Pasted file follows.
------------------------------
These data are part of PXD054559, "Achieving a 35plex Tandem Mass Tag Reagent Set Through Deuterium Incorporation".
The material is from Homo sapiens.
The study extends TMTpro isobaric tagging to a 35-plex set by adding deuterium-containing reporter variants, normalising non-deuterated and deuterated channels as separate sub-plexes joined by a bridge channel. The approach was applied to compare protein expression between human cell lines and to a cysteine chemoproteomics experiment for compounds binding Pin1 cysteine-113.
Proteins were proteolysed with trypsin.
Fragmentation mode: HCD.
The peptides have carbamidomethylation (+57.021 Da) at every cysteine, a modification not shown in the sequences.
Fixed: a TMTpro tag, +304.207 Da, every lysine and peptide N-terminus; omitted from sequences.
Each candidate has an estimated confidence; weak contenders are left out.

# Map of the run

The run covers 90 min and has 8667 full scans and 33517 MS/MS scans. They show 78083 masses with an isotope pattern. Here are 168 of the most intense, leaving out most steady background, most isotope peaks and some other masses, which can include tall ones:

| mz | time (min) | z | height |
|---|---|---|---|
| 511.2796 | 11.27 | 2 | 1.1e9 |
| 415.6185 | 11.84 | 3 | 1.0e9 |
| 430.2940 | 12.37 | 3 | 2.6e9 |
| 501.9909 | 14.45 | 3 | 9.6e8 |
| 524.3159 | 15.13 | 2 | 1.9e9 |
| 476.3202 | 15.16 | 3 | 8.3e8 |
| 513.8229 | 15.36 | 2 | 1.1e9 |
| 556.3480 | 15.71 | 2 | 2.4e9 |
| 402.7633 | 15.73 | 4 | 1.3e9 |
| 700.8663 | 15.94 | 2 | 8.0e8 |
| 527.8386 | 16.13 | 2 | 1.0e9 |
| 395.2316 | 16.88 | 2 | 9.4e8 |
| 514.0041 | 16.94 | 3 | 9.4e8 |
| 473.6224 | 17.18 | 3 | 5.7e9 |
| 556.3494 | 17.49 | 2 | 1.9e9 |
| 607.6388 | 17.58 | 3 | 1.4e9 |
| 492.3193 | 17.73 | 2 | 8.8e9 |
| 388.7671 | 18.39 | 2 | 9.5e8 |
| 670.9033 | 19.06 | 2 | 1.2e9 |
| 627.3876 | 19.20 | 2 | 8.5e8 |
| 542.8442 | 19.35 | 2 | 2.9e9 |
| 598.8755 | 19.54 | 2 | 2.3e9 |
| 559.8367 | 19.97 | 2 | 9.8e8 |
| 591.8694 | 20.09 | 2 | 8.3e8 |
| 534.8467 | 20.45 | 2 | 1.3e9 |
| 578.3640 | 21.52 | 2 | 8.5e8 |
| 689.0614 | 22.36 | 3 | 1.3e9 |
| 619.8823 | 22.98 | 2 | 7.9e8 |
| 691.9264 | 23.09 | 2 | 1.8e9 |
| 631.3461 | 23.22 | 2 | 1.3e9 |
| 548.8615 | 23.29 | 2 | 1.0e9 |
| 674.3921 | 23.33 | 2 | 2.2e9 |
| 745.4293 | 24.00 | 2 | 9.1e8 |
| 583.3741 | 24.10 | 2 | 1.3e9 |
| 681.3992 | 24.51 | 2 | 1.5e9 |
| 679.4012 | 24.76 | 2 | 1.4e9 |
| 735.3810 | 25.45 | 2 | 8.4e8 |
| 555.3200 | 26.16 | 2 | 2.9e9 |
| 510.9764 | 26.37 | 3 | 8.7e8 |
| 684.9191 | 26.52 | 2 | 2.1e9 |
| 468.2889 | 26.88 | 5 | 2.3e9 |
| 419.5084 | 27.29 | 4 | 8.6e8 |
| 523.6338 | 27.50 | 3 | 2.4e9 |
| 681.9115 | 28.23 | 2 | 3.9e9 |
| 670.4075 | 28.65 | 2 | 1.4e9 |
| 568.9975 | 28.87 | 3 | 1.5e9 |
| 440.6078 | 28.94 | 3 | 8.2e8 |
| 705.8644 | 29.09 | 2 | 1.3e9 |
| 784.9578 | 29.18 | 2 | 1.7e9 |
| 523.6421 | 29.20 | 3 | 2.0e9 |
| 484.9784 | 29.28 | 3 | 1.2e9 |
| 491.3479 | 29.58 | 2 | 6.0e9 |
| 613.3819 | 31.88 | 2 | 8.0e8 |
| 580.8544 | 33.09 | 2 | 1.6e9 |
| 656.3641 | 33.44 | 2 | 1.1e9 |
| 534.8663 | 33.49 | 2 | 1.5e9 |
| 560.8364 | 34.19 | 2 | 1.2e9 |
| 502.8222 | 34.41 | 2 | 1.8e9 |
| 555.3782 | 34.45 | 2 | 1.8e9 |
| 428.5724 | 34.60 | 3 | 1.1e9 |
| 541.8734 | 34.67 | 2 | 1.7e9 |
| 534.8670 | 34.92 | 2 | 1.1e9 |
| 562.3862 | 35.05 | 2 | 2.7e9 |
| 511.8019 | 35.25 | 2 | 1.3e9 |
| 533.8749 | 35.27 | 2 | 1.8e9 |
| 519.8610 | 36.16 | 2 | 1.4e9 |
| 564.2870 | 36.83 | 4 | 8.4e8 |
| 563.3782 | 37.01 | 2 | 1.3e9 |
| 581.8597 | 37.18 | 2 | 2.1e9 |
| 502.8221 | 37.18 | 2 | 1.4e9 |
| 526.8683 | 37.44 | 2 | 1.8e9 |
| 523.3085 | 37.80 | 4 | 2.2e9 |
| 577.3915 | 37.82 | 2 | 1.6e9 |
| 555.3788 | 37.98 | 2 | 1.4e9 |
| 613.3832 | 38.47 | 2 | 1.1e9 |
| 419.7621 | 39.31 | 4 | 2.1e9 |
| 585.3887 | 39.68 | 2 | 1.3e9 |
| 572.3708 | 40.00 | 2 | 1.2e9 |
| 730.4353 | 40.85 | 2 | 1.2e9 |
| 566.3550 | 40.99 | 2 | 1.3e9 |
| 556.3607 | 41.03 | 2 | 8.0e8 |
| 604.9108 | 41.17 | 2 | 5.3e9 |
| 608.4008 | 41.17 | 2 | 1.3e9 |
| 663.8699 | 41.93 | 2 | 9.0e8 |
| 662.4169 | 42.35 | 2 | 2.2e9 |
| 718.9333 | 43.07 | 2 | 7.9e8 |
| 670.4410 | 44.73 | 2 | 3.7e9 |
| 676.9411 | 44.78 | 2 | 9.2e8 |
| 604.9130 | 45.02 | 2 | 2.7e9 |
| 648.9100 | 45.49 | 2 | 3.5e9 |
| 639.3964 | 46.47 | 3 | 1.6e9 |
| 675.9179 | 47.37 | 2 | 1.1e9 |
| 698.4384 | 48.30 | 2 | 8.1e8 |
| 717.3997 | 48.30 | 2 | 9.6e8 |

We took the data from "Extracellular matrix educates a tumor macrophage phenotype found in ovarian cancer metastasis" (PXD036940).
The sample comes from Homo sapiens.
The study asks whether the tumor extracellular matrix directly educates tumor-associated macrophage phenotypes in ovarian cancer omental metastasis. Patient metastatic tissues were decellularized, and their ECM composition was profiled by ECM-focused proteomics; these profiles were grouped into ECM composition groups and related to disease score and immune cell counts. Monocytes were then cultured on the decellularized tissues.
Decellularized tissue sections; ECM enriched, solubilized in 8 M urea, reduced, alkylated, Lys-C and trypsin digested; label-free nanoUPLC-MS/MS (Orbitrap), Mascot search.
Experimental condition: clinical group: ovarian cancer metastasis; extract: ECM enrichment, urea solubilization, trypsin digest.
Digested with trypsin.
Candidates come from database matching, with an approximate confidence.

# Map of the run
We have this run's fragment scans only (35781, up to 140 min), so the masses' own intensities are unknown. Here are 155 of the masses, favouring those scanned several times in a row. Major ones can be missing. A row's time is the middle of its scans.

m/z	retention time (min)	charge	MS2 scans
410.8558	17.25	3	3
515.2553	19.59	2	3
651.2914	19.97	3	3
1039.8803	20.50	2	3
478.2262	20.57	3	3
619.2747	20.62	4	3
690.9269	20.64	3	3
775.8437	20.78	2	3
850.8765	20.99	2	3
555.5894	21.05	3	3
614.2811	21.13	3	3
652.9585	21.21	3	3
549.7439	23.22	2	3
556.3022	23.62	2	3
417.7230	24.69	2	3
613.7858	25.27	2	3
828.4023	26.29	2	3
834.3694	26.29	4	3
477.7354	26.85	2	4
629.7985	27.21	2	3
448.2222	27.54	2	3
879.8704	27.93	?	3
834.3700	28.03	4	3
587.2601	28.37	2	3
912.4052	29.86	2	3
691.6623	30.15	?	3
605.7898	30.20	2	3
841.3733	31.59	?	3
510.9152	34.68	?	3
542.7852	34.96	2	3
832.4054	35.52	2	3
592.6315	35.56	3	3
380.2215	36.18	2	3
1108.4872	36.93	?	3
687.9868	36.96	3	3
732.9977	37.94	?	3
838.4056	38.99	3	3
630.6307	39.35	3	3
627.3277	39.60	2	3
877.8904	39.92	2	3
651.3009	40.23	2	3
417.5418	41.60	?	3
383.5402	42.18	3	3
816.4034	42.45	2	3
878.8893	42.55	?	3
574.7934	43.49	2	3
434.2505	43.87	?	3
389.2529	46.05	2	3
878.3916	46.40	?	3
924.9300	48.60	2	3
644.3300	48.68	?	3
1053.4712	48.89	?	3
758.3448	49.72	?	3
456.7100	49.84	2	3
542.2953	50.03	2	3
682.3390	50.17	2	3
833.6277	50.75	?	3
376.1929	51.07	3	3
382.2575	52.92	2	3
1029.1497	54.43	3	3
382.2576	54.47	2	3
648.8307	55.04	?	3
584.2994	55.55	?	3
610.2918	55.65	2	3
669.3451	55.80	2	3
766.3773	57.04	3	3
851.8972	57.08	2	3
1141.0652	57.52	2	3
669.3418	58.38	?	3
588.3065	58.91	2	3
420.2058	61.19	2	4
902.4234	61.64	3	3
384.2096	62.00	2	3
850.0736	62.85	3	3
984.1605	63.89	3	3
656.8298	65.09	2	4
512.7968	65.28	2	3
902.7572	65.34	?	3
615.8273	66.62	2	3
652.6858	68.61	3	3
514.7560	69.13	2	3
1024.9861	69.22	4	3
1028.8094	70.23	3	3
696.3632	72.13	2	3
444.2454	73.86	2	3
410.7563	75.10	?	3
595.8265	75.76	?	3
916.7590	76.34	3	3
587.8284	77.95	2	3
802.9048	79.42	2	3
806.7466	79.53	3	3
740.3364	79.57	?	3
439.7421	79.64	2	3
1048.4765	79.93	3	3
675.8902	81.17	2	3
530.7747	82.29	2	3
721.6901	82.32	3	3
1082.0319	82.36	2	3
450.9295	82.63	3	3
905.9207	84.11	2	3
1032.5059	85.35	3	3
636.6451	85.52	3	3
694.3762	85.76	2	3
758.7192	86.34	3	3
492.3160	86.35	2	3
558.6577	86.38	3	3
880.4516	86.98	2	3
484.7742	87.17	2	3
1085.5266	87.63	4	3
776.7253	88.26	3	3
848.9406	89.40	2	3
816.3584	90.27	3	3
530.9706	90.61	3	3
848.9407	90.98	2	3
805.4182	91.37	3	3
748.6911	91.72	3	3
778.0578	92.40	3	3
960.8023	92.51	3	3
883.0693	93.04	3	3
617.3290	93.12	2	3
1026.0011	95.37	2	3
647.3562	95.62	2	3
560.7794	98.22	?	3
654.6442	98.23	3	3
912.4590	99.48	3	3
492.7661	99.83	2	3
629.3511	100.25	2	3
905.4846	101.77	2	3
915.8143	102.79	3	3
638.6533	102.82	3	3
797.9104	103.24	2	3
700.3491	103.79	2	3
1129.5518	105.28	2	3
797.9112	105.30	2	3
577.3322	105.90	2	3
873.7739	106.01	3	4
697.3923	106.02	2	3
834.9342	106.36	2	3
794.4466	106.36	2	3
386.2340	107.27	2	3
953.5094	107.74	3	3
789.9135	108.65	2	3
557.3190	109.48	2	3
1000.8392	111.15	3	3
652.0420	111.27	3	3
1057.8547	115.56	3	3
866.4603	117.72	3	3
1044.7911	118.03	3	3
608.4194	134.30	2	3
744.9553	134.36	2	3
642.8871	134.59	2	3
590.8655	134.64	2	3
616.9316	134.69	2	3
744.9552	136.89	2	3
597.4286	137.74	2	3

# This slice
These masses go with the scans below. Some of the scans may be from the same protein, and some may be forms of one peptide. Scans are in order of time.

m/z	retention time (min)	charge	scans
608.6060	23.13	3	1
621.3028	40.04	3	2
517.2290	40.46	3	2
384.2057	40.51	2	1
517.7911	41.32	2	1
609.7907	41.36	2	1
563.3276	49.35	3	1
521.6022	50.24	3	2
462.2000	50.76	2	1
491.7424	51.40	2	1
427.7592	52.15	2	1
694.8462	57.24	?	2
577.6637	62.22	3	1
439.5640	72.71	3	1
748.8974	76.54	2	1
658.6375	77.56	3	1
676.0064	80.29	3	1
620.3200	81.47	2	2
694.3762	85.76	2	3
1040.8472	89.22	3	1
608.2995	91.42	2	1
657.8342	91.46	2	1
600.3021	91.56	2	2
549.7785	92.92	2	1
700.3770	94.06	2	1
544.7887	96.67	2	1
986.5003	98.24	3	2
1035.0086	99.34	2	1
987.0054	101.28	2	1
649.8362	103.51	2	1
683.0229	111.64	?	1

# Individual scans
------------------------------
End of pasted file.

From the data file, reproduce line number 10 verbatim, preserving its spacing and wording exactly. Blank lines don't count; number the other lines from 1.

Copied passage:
The run covers 90 min and has 8667 full scans and 33517 MS/MS scans. They show 78083 masses with an isotope pattern. Here are 168 of the most intense, leaving out most steady background, most isotope peaks and some other masses, which can include tall ones: